To Godonou, who has worked in Benin’s museums for decades, the necklace is one of the country’s most important pieces of art — even when compared to the large, wooden statues and elaborate metal swords that also characterize the cultural heritage of the Kingdom of Dahomey.
“It's the perfect symbol of women engagement against a colonial army,” Godonou said.
Their symbolic importance is one of many reasons why Benin is officially requesting the necklace back from France, which has housed the necklace since it was taken by French colonial soldiers more than 100 years ago.
The announcement comes years after French President Emmanual Macron made a more ambitious promise during a speech at the University of Ouagadougou in Burkina Faso. “I cannot accept that a large share of several African countries’ cultural heritage be kept in France,” said President Macron, who has set a precedent by being a European statesman willing to speak frankly about the dark elements of France’s colonial legacy in West Africa.
“Within five years, I want the conditions to exist for temporary or permanent returns of African heritage to Africa,” Macron said.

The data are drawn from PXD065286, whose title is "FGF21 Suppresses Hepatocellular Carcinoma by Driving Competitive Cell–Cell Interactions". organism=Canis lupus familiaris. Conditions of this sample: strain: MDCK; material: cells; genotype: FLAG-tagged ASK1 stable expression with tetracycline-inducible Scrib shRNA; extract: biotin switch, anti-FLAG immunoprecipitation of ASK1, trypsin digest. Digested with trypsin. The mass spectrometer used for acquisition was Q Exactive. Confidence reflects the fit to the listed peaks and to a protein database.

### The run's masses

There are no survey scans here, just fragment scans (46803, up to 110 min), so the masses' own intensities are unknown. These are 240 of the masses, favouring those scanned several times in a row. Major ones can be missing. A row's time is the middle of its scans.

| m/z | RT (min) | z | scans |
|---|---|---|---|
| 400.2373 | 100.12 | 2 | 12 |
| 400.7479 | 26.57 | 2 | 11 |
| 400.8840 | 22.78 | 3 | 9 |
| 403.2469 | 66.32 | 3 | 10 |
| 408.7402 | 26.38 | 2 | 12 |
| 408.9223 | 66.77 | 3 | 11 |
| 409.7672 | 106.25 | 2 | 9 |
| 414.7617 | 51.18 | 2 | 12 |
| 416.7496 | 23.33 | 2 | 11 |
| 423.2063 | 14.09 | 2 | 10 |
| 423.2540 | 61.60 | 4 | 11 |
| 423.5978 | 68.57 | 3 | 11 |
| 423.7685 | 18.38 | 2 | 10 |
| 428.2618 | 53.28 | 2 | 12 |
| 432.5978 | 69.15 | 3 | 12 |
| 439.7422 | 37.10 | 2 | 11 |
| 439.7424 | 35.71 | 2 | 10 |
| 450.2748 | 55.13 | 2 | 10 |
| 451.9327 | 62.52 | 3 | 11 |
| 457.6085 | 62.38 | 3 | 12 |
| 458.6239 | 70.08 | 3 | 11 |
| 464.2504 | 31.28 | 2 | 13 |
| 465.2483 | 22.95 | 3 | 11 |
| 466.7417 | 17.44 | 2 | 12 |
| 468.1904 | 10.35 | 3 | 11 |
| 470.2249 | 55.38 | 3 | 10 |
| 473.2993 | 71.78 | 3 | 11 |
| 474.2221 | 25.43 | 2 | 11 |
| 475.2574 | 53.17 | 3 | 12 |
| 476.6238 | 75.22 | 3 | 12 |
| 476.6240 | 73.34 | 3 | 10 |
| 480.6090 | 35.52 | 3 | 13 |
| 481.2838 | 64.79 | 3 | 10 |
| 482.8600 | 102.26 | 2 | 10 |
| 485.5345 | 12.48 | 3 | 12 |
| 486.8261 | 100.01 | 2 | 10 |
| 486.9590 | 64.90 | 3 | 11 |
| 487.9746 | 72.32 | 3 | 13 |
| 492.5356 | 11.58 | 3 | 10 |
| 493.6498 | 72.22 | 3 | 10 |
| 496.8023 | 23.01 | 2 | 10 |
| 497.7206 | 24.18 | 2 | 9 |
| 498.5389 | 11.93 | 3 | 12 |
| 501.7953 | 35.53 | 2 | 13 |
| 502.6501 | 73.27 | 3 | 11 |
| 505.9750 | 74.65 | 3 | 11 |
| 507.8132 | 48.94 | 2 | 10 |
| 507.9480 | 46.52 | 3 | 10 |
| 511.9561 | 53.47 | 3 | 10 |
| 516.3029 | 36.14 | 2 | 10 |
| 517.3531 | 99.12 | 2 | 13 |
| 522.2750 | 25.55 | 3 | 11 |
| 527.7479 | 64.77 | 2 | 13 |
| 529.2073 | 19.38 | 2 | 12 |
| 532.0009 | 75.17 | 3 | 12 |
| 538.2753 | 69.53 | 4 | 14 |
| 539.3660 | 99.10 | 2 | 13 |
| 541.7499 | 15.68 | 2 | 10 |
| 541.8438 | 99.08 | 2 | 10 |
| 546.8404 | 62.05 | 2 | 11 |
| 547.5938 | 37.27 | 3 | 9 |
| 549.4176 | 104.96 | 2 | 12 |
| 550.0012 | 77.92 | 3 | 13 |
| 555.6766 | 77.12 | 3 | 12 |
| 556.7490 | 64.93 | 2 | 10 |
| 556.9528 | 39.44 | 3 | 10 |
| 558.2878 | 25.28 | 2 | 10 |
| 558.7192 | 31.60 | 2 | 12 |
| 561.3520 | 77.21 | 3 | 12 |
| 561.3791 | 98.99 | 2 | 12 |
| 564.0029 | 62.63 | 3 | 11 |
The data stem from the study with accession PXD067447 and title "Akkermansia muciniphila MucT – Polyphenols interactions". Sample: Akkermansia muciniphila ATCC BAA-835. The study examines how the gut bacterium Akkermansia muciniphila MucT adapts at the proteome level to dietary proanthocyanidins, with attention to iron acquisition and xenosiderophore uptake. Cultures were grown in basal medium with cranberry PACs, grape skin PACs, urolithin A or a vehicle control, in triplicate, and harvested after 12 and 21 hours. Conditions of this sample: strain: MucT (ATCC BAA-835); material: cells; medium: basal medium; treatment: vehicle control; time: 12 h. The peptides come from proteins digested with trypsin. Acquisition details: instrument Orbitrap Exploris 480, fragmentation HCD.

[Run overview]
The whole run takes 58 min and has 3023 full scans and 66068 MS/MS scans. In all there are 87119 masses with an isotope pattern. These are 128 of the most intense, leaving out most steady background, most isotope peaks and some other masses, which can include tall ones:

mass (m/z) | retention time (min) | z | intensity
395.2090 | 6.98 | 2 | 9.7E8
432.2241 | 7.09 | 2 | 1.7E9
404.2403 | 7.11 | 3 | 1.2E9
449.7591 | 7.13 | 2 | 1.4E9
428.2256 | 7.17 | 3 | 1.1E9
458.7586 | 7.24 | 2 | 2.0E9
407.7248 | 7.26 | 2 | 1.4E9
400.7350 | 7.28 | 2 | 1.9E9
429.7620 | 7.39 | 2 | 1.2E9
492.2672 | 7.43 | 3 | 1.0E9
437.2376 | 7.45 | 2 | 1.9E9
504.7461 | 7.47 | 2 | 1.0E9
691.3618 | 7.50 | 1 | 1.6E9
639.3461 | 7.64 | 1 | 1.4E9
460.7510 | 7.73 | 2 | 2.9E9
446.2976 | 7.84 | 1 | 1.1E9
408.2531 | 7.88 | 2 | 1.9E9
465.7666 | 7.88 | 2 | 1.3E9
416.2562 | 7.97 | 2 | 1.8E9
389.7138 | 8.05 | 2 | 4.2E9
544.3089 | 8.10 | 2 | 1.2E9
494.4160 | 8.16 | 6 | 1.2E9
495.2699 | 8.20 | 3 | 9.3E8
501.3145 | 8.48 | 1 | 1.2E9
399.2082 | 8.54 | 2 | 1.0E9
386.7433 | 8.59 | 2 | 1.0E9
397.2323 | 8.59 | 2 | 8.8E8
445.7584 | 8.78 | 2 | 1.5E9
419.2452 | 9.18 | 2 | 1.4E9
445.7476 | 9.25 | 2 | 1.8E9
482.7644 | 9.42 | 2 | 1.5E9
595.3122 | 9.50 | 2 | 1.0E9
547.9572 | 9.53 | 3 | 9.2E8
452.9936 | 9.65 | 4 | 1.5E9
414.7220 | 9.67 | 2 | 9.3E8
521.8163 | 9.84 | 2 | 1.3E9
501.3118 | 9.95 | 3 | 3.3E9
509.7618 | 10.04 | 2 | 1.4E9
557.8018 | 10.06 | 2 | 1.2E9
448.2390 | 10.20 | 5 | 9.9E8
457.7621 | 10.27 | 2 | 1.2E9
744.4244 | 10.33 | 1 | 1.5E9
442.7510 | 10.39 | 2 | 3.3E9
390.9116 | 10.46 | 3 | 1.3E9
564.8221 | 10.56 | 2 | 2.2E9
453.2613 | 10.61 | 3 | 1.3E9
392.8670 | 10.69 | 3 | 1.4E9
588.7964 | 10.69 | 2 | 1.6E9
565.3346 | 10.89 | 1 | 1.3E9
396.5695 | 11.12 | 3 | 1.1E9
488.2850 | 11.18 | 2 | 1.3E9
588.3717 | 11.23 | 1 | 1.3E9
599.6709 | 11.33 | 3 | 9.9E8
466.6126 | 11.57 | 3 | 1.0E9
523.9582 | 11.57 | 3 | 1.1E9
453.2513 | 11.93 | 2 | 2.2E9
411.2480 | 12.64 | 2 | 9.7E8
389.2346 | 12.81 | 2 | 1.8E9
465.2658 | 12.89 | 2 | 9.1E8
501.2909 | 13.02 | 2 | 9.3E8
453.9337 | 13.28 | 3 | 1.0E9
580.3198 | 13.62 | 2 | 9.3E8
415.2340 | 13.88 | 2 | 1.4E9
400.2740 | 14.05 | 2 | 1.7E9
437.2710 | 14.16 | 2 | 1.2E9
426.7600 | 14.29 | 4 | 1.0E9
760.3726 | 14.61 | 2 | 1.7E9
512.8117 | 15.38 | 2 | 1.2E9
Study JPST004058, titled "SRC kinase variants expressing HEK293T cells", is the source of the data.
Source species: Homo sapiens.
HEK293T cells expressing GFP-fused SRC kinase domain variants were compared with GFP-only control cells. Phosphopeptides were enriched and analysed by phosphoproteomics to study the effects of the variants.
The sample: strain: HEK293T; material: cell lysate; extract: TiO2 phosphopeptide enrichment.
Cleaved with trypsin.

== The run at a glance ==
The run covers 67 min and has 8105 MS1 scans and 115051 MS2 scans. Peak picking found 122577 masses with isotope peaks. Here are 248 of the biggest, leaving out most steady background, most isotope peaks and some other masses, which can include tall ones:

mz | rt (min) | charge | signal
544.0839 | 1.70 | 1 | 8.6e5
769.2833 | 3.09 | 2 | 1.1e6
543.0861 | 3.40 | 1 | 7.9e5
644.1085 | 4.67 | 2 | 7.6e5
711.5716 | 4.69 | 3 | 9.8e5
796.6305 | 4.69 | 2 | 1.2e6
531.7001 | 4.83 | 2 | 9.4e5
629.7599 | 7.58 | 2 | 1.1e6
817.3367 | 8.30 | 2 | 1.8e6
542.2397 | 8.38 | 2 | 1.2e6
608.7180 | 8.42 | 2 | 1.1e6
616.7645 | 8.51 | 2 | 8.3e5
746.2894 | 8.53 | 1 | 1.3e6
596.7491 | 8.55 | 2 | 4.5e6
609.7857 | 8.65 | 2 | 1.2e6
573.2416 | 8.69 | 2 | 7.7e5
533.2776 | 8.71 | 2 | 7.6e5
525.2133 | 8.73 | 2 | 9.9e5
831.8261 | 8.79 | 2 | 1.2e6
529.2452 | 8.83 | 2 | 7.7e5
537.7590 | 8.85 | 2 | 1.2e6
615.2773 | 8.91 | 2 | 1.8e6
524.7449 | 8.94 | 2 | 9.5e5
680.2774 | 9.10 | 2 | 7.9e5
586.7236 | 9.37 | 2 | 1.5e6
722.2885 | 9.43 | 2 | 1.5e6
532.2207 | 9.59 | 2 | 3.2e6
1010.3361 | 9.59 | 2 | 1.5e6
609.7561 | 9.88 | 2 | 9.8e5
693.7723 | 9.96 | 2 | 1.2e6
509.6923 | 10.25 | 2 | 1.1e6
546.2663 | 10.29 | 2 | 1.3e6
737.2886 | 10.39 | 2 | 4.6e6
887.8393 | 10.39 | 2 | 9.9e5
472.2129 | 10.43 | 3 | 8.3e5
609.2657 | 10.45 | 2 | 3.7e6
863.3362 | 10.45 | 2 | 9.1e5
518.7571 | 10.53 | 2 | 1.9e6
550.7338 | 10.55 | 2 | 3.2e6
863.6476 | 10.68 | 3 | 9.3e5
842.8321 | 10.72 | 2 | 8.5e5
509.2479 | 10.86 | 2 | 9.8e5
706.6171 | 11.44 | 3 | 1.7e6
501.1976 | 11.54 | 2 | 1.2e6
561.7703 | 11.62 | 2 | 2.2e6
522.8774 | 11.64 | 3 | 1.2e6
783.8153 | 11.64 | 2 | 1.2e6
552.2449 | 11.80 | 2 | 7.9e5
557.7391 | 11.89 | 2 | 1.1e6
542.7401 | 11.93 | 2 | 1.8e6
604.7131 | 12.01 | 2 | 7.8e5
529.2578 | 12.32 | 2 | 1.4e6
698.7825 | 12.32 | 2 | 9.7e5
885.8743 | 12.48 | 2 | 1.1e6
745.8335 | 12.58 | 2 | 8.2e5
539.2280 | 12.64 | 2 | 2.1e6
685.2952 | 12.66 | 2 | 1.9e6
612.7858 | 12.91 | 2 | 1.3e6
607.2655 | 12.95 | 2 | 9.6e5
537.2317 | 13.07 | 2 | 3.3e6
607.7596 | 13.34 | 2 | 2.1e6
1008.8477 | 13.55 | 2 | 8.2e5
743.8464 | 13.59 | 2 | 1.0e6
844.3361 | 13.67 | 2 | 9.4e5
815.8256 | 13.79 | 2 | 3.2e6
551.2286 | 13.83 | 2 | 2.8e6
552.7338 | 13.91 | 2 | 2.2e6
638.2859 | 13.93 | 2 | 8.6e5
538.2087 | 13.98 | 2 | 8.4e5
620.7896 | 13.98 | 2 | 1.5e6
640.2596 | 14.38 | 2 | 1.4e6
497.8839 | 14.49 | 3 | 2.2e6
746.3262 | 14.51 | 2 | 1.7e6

In 2018, Macron commissioned a report on France’s national art collections written by Senegalese economist Felwine Sarr and French art historian Bénédicte Savoy. The now infamous report shocked the art world by calling for the immediate restitution of African art looted or stolen during the colonial era.
“Restitutions open up a profound reflection on history, memories, and the colonial past,” the Sarr-Savoy report says.
Indeed, Macron’s call for restitution goes well beyond art alone.
“What is at stake is the debate is the redefinition of the relationship between African countries and European countries past the moment of decolonization."